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Means v. District of Columbia

United States District Court, District Circuit

November 20, 2013

KATRINA MEANS, et al., Plaintiffs,
DISTRICT OF COLUMBIA, Defendant. No: 21, 26, 27


Rudolph Contreras United States District Judge



Plaintiffs, Katrina Means et al., were the prevailing parties in an administrative due process hearing brought pursuant to the Individuals with Disabilities in Education Act (“IDEA”). Plaintiffs then moved for reasonable attorney’s fees as a result of that litigation. The issue was referred to Magistrate Judge Kay, whose July 17, 2013 Report and Recommendation (“R&R II”) found that 20 U.S.C. § 1415(i)(3)(D)(i) precluded the plaintiffs from recovering fees after February 27, 2013. This is because Judge Kay’s October 11, 2012 Report and Recommendation (“R&R I”) awarded the plaintiffs less money than the defendant offered in their February 27, 2013 Offer of Judgment. Plaintiffs now object to Judge Kay’s findings in the R&R II, arguing that the Offer of Judgment was ambiguous and thus does not bar recovery of fees generated after that date. Defendant asks the Court to overrule the plaintiffs’ objection and adopt the magistrate’s report. Defendant also raises a new objection to the magistrate’s report, that awarding fees-on-fees in IDEA litigation is wholly unconstitutional. Because the Court finds that the defendant’s offer of judgment was not greater than the plaintiffs’ actual recovery, and that the defendant did not properly object to the magistrate’s failure to consider his constitutional argument, it sustains the plaintiffs’ objections. The Court adopts the magistrate’s report and recommendation in part and amends in part.


A. The IDEA Proceeding

Plaintiffs were the prevailing parties in an administrative due process hearing on March 25, 2010. Following this, defendant, the District of Columbia, agreed to reimburse the plaintiffs for “reasonable and documented attorney’s fees.” Dismissal Order at 2, Docket No. 10, Ex. 5. The plaintiffs submitted two invoices for attorney’s fees and costs totaling $29, 550.69. Pls.’ Statement of Material Facts ¶ 5, n.1, Docket No. 10, Ex. 1. Defendants, through D.C. Public Schools (DCPS) paid $12, 976.58 of the plaintiffs’ requested amount. Plaintiff then filed suit in this Court for the remaining $16, 574.11. Pls.’ Statement of Material Facts 10-1 ¶¶ 7 10, 12.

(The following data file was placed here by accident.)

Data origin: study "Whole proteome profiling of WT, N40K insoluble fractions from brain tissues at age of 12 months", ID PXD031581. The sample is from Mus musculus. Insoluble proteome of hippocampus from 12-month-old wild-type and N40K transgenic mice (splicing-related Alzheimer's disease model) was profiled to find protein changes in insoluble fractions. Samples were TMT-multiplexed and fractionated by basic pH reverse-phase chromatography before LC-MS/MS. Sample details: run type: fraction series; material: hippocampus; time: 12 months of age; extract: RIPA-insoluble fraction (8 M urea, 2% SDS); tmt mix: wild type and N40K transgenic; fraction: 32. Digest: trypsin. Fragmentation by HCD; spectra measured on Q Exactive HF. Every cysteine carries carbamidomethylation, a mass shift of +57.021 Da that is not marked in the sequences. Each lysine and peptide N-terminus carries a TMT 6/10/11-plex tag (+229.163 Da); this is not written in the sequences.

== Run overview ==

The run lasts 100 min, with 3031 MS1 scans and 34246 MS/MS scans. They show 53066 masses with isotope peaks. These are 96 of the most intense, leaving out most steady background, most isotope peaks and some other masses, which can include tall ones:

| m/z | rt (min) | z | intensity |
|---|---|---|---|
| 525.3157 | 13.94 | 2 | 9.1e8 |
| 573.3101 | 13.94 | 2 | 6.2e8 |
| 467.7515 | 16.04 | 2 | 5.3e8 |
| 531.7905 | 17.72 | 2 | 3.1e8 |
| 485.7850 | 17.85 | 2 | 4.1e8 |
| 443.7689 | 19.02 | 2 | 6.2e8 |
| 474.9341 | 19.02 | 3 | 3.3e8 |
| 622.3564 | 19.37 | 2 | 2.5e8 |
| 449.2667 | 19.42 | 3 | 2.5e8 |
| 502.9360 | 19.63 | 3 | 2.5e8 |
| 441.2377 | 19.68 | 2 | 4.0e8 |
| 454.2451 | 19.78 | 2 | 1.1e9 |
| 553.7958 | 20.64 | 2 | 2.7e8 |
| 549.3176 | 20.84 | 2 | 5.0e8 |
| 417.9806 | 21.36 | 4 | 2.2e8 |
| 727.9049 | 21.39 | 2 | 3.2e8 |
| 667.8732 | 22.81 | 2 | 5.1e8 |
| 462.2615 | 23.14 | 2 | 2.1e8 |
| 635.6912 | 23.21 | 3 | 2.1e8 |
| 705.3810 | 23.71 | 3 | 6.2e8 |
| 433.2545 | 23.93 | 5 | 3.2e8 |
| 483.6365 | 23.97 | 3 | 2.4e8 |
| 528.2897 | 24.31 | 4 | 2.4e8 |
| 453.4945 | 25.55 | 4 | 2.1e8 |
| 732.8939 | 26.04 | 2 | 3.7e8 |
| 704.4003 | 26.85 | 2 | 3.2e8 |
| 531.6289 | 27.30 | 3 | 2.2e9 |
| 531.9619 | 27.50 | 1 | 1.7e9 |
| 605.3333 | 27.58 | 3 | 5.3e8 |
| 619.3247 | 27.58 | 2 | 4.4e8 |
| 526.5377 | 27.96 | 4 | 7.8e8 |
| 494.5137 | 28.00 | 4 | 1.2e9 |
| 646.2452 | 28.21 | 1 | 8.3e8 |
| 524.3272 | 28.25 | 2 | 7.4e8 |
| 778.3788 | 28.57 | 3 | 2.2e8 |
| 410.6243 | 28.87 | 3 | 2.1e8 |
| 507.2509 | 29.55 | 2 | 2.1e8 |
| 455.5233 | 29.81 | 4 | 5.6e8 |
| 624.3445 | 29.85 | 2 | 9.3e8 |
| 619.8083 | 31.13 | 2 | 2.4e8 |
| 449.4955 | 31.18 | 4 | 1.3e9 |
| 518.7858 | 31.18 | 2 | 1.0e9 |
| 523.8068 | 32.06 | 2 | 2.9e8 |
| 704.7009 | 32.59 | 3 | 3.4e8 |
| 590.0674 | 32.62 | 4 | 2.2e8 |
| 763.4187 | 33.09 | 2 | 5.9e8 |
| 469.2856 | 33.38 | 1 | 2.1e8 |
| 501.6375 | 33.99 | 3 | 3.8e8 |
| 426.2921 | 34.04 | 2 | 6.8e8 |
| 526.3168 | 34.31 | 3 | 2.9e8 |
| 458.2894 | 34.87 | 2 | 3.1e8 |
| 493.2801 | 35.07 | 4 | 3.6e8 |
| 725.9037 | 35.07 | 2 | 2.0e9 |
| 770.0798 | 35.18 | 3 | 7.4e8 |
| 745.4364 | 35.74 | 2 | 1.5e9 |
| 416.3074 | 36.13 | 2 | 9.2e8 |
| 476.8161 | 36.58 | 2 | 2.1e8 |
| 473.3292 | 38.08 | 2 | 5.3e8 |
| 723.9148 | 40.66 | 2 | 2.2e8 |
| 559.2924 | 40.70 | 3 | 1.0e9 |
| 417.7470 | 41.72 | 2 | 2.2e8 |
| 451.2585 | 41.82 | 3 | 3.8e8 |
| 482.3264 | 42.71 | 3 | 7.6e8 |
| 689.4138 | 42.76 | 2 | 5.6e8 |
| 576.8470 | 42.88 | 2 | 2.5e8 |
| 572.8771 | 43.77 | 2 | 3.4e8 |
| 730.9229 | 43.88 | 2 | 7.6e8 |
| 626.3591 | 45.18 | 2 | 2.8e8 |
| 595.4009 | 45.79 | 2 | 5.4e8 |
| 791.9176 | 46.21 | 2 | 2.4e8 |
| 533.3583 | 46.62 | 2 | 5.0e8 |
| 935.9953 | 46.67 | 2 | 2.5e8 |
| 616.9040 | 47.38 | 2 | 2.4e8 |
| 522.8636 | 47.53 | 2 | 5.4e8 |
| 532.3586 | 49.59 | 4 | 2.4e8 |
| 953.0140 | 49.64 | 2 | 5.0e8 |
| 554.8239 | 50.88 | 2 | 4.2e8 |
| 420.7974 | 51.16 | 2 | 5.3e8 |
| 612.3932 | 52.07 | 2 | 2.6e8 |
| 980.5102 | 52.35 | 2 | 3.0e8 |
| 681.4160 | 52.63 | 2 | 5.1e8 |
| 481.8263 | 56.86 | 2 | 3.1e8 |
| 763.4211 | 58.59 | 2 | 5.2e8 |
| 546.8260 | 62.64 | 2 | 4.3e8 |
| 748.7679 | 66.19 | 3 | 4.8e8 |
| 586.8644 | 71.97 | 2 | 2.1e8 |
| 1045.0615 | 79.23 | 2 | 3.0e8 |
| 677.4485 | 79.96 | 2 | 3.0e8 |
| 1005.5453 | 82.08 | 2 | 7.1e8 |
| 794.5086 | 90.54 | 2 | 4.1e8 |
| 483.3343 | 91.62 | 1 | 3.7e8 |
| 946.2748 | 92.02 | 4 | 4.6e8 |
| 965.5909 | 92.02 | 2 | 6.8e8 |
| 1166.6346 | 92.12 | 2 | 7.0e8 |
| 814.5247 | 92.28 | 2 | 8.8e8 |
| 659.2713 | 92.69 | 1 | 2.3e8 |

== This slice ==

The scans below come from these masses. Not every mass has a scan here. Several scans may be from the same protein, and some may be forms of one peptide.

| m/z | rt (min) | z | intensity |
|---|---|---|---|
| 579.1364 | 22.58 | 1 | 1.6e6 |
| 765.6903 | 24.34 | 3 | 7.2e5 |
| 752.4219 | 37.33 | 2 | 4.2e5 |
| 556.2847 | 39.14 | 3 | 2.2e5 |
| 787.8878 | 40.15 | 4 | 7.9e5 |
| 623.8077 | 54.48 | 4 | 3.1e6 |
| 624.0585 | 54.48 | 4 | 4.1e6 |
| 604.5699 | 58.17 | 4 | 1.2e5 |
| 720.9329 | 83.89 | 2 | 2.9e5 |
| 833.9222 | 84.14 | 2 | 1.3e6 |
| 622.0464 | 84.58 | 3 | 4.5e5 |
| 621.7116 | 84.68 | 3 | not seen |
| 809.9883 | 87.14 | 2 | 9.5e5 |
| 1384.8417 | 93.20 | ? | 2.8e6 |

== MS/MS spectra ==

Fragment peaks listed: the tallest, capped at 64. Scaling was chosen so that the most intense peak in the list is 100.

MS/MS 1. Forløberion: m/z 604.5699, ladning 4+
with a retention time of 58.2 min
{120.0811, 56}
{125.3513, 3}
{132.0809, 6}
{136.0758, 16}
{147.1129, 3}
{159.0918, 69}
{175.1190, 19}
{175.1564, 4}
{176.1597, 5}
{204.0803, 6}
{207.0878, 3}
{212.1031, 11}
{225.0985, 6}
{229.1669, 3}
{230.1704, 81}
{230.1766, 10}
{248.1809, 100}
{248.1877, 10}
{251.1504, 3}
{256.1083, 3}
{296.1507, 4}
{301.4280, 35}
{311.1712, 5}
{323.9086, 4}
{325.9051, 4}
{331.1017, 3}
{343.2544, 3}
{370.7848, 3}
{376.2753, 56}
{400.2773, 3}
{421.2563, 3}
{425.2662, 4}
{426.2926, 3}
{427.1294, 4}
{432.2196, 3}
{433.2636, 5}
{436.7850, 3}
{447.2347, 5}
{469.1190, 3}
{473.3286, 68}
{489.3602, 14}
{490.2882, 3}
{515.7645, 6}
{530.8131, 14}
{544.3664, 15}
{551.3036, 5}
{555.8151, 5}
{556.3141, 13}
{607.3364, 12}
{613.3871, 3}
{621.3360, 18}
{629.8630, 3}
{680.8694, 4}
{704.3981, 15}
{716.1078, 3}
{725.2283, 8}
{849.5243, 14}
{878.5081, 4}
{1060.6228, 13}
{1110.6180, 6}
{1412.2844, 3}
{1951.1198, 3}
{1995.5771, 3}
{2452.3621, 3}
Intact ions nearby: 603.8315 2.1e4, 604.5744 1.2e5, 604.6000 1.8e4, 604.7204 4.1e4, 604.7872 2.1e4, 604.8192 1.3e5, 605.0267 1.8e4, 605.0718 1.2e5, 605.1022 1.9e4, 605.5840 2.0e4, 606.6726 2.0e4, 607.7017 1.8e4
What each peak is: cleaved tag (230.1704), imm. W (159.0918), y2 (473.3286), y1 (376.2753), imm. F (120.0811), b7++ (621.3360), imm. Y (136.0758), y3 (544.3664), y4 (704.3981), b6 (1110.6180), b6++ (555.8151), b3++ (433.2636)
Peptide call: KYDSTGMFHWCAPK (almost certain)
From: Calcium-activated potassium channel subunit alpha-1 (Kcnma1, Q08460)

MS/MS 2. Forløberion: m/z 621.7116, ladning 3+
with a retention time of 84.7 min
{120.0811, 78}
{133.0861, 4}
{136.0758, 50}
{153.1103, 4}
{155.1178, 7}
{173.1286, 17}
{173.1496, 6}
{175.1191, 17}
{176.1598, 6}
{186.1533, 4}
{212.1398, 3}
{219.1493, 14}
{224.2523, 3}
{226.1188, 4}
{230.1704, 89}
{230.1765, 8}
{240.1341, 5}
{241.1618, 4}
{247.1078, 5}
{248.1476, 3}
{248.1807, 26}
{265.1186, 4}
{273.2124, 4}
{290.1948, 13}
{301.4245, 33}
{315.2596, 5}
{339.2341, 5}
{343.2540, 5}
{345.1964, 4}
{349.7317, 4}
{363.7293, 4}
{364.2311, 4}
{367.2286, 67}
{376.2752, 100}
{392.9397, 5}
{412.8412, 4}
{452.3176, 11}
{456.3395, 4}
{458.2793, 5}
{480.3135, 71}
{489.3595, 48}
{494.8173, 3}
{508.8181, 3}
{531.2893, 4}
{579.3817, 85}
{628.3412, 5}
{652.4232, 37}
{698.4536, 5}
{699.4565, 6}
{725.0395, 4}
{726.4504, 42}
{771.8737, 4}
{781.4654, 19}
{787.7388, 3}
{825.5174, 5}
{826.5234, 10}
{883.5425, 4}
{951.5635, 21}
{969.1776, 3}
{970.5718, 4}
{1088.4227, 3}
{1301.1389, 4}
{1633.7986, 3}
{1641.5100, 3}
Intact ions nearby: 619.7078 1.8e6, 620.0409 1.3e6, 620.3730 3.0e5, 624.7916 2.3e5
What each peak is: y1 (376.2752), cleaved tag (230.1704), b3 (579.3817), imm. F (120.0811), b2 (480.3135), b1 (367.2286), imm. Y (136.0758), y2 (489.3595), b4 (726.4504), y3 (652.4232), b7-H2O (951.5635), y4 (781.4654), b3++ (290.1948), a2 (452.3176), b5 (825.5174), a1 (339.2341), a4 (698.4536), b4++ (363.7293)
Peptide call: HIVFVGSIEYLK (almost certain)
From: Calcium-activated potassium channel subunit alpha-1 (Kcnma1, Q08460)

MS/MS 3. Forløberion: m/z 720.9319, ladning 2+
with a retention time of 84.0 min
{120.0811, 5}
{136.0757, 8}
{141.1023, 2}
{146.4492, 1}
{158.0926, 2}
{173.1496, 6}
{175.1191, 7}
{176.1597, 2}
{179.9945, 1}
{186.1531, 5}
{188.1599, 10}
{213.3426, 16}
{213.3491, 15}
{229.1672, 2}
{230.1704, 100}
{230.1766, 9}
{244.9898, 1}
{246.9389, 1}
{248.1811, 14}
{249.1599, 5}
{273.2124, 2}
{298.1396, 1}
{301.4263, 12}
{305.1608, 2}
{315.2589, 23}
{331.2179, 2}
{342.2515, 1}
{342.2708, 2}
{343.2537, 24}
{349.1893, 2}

B. The Magistrate’s First Report and Recommendation

Plaintiffs’ motion for summary judgment on the unpaid attorney’s fees, totaling $16, 574.11, was submitted by this Court to Magistrate Judge Kay for a report and recommendation. See generally Docket No. 21, 22, 25. Judge Kay recommended that this Court grant in part and deny in part the plaintiffs’ motion for summary judgment, awarding plaintiffs $9, 910.92 in unpaid fees. Oct. 11, 2012 Report and Recommendation, Docket No. 14. On February 27, 2013, after Judge Kay had issued R&R I but before the report had been adopted by this Court, the defendant made an offer of judgment to the plaintiff for $13, 000.00 to settle all claims. Def’s Opp’n to Pls’ Mot. for Atty’s Fees and Costs, Ex. 1, Docket No. 22. The plaintiffs did not communicate further and the offer was rejected through inaction. Def.’s Opp’n at 13. On March 7, 2013, this Court adopted Judge Kay’s R&R I for an award of $22, 887.50, offset by the $12, 976.57 paid by the defendant, leaving $9, 910.92 to be paid. Id.

C. The Magistrate’s Second Report and Recommendation and the Instant Action

The plaintiffs now ask for $19, 737.48 in fees and costs (fees on fees)[1] for work done on the motion for attorney’s fees. Pls.’ Mot. Atty Fees and Costs, Docket No. 21. The plaintiffs seek reimbursement for 38.3 hours of work by Elizabeth Jester, the plaintiffs’ attorney, and 0.8 hours of work by Mary Williams, Ms. Jester’s paralegal, totaling $19, 457.00. Id. Ms. Jester’s hourly rate is $505.00 and Ms. Williams’s hourly rate is $145.00. See Id . Thus far, the defendant has not made any payment for these fees. On July 17, 2013, Judge Kay filed a second Report and Recommendation (R&R II) on the plaintiffs’ motion, resolving two issues regarding the plaintiffs’ proposed fees-on-fees amount: 1) the total number of hours for which plaintiffs could receive reimbursement of attorney’s fees, and 2) the reasonable hourly rate for those compensable hours.

1. Judge Kay reduced the number of hours for which plaintiffs could receive attorney’s fees